As to wages, increases in average hourly pay haven't improved, but thanks to the heavier concentration of full-time jobs, the average work week has nudged up a bit, leading to a larger increase in average weekly pay during the past 12 months than that seen during calendar 2016:
To be clear, this year's performance in this area hasn't been satisfactory, but it's an improvement, especially compared to the 2.3 percent compound growth in weekly earnings seen during the last six years of the Obama administration.
Thus, it's obvious that Donald Trump inherited no meaningful "legacy" of economic momentum from Barack Obama. Though Politico reporters White and Cook, and others in the establishment press, will no doubt continue brazenly pretending otherwise, no one should be fooled.
For all of Blumer's bluster, at no point does he name any specific economic policy detail Trump has implemented that he can directly attribute to the improved 2017 numbers. That tells us Blumer just can't admit that it really is Obama's economic momentum for which Trump is taking credit.
NewsBusters Blogger Wants To See IRS Non-Scandal Drag On, Just Because Topic: NewsBusters
Tom Blumer just doesn't know when to give up on a scandal.
he devoted a Nov. 24 NewsBusters post to being outraged about a Bloomberg View op-ed by Francis Wilkinson proclaiming the IRS controversy over alleged targeting of right-wing groups seeking tax exemptions to be nothingburger it was. Blumer first goes the ad hominem route, denigrating the op-ed's writer as a "career leftist" who once worked for a "Democratic media firm." But the evidence he cites comes from an anonymous "longtime Tea Party activist" and a guy so obsessed with the non-scandal that he posted articles about itfor "1,353 striaght days." Blumer offers no evidence why his partisans are any more trustworthy than the op-ed writer.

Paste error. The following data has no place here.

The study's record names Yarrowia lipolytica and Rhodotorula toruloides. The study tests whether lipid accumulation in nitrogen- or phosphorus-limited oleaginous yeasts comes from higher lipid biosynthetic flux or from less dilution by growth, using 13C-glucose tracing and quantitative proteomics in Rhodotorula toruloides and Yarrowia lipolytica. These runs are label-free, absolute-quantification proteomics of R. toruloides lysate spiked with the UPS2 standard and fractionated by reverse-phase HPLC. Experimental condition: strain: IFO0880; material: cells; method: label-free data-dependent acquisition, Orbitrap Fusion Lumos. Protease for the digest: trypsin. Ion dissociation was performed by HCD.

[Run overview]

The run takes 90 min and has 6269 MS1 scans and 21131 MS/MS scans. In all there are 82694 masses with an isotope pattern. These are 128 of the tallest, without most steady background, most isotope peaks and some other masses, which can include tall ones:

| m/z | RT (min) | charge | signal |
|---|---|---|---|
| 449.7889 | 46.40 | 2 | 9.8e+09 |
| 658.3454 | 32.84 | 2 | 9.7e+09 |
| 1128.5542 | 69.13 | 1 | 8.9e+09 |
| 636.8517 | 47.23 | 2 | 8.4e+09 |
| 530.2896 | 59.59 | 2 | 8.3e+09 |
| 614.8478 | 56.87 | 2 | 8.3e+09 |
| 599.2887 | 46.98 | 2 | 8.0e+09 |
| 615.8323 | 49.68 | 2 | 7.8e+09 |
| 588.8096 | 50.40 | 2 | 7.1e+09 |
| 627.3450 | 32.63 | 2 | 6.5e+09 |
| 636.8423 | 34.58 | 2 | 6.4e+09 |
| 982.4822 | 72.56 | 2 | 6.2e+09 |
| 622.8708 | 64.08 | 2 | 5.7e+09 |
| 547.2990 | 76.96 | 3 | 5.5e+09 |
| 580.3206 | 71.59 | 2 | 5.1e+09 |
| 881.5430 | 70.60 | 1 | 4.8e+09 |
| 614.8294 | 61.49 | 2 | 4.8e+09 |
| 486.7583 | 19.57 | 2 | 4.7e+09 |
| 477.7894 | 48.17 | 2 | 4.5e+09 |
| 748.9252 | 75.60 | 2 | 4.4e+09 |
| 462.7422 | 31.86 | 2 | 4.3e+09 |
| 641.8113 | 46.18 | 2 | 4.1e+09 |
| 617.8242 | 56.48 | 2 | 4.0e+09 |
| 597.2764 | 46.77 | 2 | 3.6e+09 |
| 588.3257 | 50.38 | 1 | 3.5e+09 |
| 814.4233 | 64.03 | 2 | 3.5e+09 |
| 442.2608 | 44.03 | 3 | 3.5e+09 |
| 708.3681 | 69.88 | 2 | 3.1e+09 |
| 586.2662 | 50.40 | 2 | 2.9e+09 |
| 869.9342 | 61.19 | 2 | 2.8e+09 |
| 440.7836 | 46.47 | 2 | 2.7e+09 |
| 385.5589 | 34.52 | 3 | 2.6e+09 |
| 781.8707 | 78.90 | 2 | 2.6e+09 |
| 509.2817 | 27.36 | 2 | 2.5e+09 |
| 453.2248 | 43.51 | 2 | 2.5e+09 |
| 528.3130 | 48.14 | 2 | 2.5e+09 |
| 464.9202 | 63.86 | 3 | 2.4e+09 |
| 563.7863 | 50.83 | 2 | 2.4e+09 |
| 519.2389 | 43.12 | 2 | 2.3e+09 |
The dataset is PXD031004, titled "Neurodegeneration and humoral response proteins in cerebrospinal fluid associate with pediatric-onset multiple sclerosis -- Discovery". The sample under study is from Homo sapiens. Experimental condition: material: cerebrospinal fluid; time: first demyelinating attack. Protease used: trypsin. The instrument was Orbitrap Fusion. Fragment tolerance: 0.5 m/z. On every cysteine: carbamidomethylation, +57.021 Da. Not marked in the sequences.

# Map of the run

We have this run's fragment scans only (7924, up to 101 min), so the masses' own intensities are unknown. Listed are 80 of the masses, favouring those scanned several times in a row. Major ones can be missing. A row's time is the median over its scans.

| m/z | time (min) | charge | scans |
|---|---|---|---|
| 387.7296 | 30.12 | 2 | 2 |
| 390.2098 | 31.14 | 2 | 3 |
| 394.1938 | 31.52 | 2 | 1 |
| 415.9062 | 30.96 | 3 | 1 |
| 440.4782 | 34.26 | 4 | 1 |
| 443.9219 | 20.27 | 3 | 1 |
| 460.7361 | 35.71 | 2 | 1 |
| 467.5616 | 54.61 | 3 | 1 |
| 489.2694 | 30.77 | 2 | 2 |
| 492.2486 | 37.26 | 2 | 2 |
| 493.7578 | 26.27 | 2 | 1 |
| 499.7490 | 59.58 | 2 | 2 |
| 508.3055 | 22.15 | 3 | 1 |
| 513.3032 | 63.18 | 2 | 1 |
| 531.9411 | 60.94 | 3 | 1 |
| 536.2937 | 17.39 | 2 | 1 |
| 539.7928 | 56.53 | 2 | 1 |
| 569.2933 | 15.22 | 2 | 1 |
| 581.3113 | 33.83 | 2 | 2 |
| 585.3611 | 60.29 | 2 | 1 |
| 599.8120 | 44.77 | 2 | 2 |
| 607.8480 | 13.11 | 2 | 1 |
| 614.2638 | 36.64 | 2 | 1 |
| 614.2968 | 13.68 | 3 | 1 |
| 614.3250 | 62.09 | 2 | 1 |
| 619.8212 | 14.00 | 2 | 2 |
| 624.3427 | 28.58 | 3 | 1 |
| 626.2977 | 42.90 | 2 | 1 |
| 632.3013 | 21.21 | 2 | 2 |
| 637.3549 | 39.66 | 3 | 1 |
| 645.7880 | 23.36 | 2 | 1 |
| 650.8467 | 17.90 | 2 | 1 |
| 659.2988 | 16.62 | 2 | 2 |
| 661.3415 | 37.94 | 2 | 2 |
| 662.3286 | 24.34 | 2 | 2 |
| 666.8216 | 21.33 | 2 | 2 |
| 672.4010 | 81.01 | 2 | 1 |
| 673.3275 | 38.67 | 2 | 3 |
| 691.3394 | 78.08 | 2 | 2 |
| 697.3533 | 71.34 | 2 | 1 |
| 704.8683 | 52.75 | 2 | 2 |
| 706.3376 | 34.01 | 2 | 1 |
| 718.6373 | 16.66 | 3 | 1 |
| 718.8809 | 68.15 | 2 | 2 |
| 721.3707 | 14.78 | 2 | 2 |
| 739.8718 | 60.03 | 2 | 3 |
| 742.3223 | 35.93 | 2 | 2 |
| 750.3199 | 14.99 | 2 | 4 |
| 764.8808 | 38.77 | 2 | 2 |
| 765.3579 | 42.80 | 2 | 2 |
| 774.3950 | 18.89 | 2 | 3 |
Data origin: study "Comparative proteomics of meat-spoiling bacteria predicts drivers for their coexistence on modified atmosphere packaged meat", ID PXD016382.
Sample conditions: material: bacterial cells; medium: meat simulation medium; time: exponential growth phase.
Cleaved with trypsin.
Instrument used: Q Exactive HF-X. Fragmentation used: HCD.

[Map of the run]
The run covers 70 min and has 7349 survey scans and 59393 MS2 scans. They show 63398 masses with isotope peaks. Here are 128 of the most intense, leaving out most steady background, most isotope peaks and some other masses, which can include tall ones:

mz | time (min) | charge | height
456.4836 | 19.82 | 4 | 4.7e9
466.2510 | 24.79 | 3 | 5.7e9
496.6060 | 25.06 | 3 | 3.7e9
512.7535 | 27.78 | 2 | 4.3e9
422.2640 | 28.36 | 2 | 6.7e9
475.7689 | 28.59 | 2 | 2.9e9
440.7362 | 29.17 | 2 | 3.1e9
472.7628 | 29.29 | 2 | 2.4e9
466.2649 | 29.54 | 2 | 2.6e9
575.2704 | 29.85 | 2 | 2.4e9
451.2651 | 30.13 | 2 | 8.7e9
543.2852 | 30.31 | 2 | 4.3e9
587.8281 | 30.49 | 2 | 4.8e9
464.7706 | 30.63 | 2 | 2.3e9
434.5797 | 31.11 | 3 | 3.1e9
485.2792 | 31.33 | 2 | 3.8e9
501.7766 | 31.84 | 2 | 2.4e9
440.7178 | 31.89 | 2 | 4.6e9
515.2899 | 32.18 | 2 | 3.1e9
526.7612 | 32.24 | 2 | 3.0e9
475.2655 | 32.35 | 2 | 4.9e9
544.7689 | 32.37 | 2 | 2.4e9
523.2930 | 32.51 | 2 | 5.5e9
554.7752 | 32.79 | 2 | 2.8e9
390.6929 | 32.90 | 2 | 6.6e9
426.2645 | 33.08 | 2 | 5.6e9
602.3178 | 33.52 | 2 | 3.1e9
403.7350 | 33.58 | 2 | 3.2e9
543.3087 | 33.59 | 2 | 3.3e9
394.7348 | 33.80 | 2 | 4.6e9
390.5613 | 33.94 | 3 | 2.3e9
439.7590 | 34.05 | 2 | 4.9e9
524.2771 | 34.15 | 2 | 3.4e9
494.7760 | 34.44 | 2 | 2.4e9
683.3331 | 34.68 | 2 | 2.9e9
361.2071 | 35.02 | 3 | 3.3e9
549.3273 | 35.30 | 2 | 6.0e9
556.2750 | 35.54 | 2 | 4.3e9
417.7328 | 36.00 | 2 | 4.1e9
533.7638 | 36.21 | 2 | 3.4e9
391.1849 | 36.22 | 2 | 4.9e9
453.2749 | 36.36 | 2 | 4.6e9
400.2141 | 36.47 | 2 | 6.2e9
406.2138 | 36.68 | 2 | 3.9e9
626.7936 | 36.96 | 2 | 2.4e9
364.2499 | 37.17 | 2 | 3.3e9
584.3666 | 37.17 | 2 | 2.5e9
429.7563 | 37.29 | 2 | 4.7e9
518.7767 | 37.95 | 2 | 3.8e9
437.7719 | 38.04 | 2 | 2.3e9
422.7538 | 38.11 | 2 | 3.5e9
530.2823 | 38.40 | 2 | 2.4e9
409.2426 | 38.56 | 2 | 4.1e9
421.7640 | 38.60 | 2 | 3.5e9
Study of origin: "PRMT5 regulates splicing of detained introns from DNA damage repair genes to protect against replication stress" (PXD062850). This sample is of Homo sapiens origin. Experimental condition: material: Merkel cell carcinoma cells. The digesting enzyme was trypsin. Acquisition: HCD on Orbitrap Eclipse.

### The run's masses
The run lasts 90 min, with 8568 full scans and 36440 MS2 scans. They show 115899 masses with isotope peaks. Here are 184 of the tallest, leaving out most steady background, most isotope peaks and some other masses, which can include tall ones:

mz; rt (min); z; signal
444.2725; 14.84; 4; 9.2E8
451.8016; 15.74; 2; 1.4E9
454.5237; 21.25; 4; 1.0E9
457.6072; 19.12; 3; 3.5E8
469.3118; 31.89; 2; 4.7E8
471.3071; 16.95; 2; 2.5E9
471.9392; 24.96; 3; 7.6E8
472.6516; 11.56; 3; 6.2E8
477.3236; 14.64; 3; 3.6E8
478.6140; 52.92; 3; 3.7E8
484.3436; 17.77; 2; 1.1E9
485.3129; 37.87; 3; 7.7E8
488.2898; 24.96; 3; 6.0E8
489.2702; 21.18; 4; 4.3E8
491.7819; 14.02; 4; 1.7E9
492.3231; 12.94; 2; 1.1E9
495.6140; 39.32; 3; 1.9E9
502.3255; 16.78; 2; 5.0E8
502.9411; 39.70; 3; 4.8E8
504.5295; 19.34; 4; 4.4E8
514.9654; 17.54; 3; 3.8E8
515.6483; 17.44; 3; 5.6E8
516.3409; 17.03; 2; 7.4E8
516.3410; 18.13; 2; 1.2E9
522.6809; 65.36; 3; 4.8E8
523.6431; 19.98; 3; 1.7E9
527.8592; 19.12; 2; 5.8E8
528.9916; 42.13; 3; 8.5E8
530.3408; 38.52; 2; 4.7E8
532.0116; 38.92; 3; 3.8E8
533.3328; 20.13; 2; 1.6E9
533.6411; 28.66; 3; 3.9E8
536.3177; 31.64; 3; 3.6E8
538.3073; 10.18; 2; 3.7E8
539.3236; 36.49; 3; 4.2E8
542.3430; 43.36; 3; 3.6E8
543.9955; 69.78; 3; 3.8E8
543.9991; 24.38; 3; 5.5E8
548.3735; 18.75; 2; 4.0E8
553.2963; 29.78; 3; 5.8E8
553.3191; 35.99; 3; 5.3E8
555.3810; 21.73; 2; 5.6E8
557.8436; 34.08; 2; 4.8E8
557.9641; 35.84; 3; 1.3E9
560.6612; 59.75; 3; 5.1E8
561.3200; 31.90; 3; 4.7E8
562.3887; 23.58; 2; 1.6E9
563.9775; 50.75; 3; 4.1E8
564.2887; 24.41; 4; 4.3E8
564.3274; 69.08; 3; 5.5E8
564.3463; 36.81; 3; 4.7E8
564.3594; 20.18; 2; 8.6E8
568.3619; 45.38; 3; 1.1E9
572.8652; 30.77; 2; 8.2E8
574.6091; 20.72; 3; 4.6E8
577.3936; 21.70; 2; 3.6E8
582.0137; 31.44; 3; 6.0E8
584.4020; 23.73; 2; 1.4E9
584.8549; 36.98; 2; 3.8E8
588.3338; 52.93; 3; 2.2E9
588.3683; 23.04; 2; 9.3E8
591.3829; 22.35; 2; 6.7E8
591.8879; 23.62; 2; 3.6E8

Never mind that the so-called scandal effectively ended four years ago, when the IRS admitted that the groups were targeted -- not for their political bias, but because of a flood of applications for tax-exempt status between 2010 and 2012. Blumer rants insteadabout alleged stonewalling that led several congressional committees to fail to find evidence:
The failure to produce evidence occurred because, as just noted, they made every attempt to either destroy it or withhold it. Of course, Wilkinson never mentioned the IRS's obstruction and evidence destruction.
Enough evidence to matter is still available, which explains why the IRS scandal's conspirators are still stonewalling and attempting to enlist the assistance of the courts to keep that evidence under wraps.
Blumer didn't mention that those congressional committees are controlled by Republicans, and if there was actually something there, they could have easily found something -- anything -- to destroy the IRS with. But Obama's not president anymore, and raging against the IRS doesn't have the same political juice when there's a Republican in the White House.